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She was just seventeen when she saw him standing there.

Wearing a bright orange jumpsuit and black wrap-around glasses, Gary Winick, A84, noticed Hilary Edson Polk, J84, too. Freshman orientation had forced all the newcomers onto the academic quad on that hot August day. Winick took one look at Edson Polk in her tennis skirt, nudged his friend Niels Mueller, A83, and said, “See that girl over there? She’s my girlfriend, but we’re not on speaking terms yet.”

It took weeks for Winick to work up the nerve to ask her out. He took her to Harvard Square to see her first Woody Allen movie, and the two would continue to quote Broadway Danny Rose to one another for decades. “Woody was his idol,” Edson Polk says. “To say that Gary loved movies doesn’t do him justice.”

Jumbo Brat Pack

On the Hill, Winick was given the time and facilities to fuel his passion. He spent much of his undergraduate years producing shows and short films in which he directed his friends, the Hollywood-bound Jumbo pack of the early eighties: actors Oliver Platt, A83, and Hank Azaria, A85, as well as director and screenwriter Mueller.

After Tufts, Winick earned master’s degrees from the University of Texas at Austin and the AFI Conservatory, run by the American Film Institute in Los Angeles. In 1999, he founded InDigEnt (Independent Digital Entertainment), one of the first digital video companies in the world. He believed smaller digital video cameras created a more intimate film set and, in turn, inspired more emotional and authentic work. His first film under InDigEnt, Tadpole (2002), cost only $150,000 to make, won him the Sundance Film Festival’s best director prize, and was acquired by Miramax for $5 million.

His career on the rise, Winick directed 13 Going on 30 (2004), a sweet time-travel tale starring Jennifer Garner. “Sweetness was the word for his films,” Edson Polk says. “Being from New York, he was a little jaded, yet always wistful and nostalgic for the innocent point of view and the tender, happy endings.” Those qualities are evident in much of his work, like Charlotte’s Web (2006), Bride Wars (2009), and his final film, Letters to Juliet (2010), in which the actresses Amanda Seyfried and Vanessa Redgrave search for Redgrave’s long-lost childhood love.


Though Winick and his girlfriend broke up senior year when Edson Polk left Tufts to star on General Hospital, they never lost touch. He made a film for her fortieth birthday, a spoof of Broadway Danny Rose, and cast her daughters in Juliet. “He was busy, but he always made time for friends,” she says. “Those old friendships end up being so precious because they’re something you can’t replace.”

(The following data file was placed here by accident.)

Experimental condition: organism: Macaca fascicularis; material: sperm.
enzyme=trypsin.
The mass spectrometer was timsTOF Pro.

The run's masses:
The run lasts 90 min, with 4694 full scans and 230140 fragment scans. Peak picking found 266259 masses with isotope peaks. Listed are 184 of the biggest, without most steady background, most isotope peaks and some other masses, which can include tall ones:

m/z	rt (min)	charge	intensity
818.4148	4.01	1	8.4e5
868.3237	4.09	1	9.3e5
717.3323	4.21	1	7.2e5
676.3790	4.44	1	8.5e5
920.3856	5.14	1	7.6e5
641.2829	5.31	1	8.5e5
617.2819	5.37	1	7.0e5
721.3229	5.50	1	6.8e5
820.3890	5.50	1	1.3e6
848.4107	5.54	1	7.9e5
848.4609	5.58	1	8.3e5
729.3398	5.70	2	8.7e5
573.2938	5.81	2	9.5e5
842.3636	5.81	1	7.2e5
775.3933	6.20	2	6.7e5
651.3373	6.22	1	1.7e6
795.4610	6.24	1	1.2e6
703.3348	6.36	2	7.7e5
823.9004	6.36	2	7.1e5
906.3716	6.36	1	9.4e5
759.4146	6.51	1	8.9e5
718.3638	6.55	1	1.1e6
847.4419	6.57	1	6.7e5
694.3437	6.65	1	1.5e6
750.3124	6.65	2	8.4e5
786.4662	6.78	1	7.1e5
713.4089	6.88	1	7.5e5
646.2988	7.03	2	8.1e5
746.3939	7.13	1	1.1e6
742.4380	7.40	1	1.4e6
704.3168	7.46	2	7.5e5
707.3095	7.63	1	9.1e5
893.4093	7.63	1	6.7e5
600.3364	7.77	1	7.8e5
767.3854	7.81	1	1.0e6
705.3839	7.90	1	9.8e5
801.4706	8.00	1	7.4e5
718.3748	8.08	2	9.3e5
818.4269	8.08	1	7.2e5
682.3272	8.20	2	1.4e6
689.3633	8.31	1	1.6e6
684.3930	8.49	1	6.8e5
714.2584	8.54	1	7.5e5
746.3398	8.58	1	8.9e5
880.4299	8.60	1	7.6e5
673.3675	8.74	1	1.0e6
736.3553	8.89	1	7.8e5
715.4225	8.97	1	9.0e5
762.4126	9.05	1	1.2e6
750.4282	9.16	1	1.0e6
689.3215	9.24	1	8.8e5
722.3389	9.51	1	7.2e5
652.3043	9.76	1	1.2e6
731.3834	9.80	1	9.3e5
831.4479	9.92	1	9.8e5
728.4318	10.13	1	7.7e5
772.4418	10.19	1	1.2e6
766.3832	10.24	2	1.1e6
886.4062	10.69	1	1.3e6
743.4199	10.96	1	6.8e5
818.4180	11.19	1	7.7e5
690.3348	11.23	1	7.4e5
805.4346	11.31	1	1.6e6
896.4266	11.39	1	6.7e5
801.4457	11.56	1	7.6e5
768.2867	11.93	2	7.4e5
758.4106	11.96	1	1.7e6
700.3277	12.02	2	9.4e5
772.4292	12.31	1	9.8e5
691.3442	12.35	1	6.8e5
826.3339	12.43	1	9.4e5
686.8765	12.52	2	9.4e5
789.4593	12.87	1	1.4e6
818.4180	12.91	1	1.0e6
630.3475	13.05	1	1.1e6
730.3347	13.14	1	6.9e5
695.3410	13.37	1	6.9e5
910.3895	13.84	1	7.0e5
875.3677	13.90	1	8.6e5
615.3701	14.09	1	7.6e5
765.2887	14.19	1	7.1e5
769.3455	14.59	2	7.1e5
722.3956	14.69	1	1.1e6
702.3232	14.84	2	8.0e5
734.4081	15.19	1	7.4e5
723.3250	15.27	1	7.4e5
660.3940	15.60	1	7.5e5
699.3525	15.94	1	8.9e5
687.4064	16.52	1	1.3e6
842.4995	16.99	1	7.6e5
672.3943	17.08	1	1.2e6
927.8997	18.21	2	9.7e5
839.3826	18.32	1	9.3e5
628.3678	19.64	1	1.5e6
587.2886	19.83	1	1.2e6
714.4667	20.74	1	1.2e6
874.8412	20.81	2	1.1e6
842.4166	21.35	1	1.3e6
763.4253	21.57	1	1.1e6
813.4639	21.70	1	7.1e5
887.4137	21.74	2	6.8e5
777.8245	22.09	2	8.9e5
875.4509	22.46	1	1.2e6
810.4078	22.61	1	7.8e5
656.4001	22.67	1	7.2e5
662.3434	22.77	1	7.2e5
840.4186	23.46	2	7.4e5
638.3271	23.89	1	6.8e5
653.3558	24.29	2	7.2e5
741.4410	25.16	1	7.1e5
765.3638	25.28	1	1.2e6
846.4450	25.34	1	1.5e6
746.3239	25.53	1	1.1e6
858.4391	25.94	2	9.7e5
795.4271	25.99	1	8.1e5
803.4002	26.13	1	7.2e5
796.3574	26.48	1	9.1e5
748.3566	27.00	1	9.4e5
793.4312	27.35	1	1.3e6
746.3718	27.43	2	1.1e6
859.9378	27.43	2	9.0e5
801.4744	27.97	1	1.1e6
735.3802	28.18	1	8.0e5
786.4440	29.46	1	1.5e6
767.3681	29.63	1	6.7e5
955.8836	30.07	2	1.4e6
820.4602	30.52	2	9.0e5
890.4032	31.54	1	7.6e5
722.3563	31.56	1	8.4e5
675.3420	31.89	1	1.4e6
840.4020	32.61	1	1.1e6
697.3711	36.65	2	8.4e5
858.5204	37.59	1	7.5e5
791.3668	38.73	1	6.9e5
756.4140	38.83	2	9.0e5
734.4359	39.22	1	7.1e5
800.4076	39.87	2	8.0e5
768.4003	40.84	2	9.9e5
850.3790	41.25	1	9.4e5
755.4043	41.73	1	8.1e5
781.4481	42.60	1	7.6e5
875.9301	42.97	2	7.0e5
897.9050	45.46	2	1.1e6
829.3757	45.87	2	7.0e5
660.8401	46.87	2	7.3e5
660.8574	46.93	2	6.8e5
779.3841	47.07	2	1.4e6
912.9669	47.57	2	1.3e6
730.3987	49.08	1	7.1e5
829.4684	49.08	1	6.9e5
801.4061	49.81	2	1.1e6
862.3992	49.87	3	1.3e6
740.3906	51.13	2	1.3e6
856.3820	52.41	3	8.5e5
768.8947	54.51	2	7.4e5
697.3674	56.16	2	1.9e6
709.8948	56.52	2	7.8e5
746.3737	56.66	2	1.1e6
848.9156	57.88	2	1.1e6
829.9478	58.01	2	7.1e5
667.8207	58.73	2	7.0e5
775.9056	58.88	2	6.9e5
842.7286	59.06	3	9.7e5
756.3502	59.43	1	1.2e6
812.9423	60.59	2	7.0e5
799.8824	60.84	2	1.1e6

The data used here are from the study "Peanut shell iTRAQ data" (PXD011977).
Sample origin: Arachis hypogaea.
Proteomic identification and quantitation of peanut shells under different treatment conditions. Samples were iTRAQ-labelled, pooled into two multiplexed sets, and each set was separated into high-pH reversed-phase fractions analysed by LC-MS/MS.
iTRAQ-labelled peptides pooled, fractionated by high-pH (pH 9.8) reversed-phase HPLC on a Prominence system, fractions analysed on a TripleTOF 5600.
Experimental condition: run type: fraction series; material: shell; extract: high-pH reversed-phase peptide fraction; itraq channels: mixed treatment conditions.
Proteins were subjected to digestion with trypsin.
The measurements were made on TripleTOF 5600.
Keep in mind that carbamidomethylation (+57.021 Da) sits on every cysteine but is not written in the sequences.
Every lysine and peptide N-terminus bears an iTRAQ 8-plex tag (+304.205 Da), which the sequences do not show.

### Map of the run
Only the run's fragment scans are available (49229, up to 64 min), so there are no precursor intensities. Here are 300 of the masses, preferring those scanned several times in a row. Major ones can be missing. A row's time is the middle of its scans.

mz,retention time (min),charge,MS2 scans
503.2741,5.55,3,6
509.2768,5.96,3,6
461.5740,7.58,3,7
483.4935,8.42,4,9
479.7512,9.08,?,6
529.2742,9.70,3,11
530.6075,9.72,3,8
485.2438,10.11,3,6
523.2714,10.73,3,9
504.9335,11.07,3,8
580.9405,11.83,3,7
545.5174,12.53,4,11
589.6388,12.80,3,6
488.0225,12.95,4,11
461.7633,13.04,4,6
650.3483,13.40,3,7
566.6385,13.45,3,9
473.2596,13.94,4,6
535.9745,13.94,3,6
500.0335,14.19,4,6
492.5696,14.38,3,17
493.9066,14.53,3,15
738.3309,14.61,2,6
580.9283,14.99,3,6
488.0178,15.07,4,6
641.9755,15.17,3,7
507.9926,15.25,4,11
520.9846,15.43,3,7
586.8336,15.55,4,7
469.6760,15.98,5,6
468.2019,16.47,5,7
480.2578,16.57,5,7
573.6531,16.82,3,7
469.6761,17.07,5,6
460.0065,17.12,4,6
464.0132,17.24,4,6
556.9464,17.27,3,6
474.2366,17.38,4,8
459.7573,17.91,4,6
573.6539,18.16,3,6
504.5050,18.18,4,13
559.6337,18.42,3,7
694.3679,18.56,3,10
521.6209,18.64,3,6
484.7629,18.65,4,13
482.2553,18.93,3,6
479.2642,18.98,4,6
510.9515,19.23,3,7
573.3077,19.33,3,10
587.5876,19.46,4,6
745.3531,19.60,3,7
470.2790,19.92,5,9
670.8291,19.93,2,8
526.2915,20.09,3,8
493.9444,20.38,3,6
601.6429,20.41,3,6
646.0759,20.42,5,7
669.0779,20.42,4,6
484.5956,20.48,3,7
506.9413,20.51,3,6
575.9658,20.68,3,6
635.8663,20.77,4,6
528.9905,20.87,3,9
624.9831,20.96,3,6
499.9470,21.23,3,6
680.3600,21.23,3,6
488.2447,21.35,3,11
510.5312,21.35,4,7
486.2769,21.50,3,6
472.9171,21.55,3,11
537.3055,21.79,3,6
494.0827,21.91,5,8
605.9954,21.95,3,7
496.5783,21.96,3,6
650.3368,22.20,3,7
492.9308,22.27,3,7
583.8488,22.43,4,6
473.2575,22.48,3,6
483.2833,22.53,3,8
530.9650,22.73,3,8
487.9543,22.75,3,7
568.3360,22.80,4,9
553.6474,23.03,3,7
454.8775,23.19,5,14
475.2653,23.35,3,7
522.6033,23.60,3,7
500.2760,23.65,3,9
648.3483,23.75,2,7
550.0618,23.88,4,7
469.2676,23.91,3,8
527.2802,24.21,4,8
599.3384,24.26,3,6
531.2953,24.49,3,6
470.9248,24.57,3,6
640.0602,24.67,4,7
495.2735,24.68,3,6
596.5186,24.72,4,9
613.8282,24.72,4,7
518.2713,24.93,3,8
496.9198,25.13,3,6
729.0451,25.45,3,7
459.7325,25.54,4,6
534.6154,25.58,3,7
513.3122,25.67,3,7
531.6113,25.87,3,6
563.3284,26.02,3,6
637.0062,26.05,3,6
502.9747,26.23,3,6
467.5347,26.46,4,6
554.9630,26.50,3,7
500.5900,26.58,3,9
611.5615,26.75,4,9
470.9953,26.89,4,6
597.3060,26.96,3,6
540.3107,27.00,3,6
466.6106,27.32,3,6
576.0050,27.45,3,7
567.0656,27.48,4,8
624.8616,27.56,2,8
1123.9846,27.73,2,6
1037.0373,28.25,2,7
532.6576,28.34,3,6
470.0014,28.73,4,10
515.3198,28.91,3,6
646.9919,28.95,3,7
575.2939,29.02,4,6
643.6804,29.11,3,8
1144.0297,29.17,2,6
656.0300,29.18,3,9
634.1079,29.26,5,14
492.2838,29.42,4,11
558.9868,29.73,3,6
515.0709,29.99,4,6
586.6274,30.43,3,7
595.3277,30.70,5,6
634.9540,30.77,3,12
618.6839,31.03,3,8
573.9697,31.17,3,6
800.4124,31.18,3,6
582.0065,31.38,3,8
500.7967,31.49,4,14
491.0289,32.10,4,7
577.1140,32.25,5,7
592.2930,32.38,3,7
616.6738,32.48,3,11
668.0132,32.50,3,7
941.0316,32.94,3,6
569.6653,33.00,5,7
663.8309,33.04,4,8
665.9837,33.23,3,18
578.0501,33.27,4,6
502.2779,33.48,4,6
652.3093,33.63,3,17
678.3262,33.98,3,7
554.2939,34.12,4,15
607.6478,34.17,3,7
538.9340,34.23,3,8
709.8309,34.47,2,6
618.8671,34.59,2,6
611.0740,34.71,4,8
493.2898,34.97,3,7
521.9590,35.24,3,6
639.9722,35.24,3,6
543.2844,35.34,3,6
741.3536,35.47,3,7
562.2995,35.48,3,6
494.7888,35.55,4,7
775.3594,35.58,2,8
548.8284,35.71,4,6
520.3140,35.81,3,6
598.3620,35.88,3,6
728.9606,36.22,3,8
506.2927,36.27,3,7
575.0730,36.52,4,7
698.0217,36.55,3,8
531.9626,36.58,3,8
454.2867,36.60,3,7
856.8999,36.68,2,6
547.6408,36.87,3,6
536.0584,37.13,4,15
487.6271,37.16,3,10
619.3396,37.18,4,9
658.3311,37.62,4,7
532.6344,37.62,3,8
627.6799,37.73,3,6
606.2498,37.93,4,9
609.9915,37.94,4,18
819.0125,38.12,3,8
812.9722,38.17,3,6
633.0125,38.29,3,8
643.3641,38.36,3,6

In 2011, Winick died of pneumonia after a long battle with brain cancer. He was surrounded by a tight-knit Tufts family. His father, Alan Winick, A53, A84P, says, “He touched a lot of peoples’ lives—and whoever he touched, stuck.” Everyone who spoke at Winick’s funeral claimed to be his closest friend, says his father, “because that’s how Gary made you feel.”

Edson Polk observed his way with people, too. “He was extremely generous in every way, always the first one to grab the check,” she says. “He was funny, too, and a great dancer. But beyond that, he had a great ability to bare his soul. When you were with him, you not only understood more about him, he also helped you understand more about who you were.”

How a Legacy Endures

To honor Winick, Edson Polk gave $100,000 to Tufts through its Financial Aid Initiative to create the Gary S. Winick Endowed Scholarship Fund. Tufts matched the donation dollar for dollar, doubling the impact of the gift, which supports undergraduates with an interest in film studies. Says Edson Polk, “Gary would have been so happy to know that someone pursuing their passion for film is being helped because of him.”

Amir Mosallaie, A14, has a passion for directing and producing shorts that use live action and animation. With the aid of the Winick Scholarship, he is following his ambition while also getting a well-rounded liberal arts education. After the 2008 economic collapse, Mosallaie says, “I found my college plans unexpectedly restricted by a factor that I had, as a naïve kid, never really had to worry about— money.” Without financial aid, he might never have attended Tufts.

“This award feels very personal,” Mosallaie says. “I share Mr. Winick’s enduring love for movies, I’ve delighted in his impressive filmography, and I’m sure our experiences at Tufts share more than a few similarities. I’m honored to have been granted this scholarship under his name.”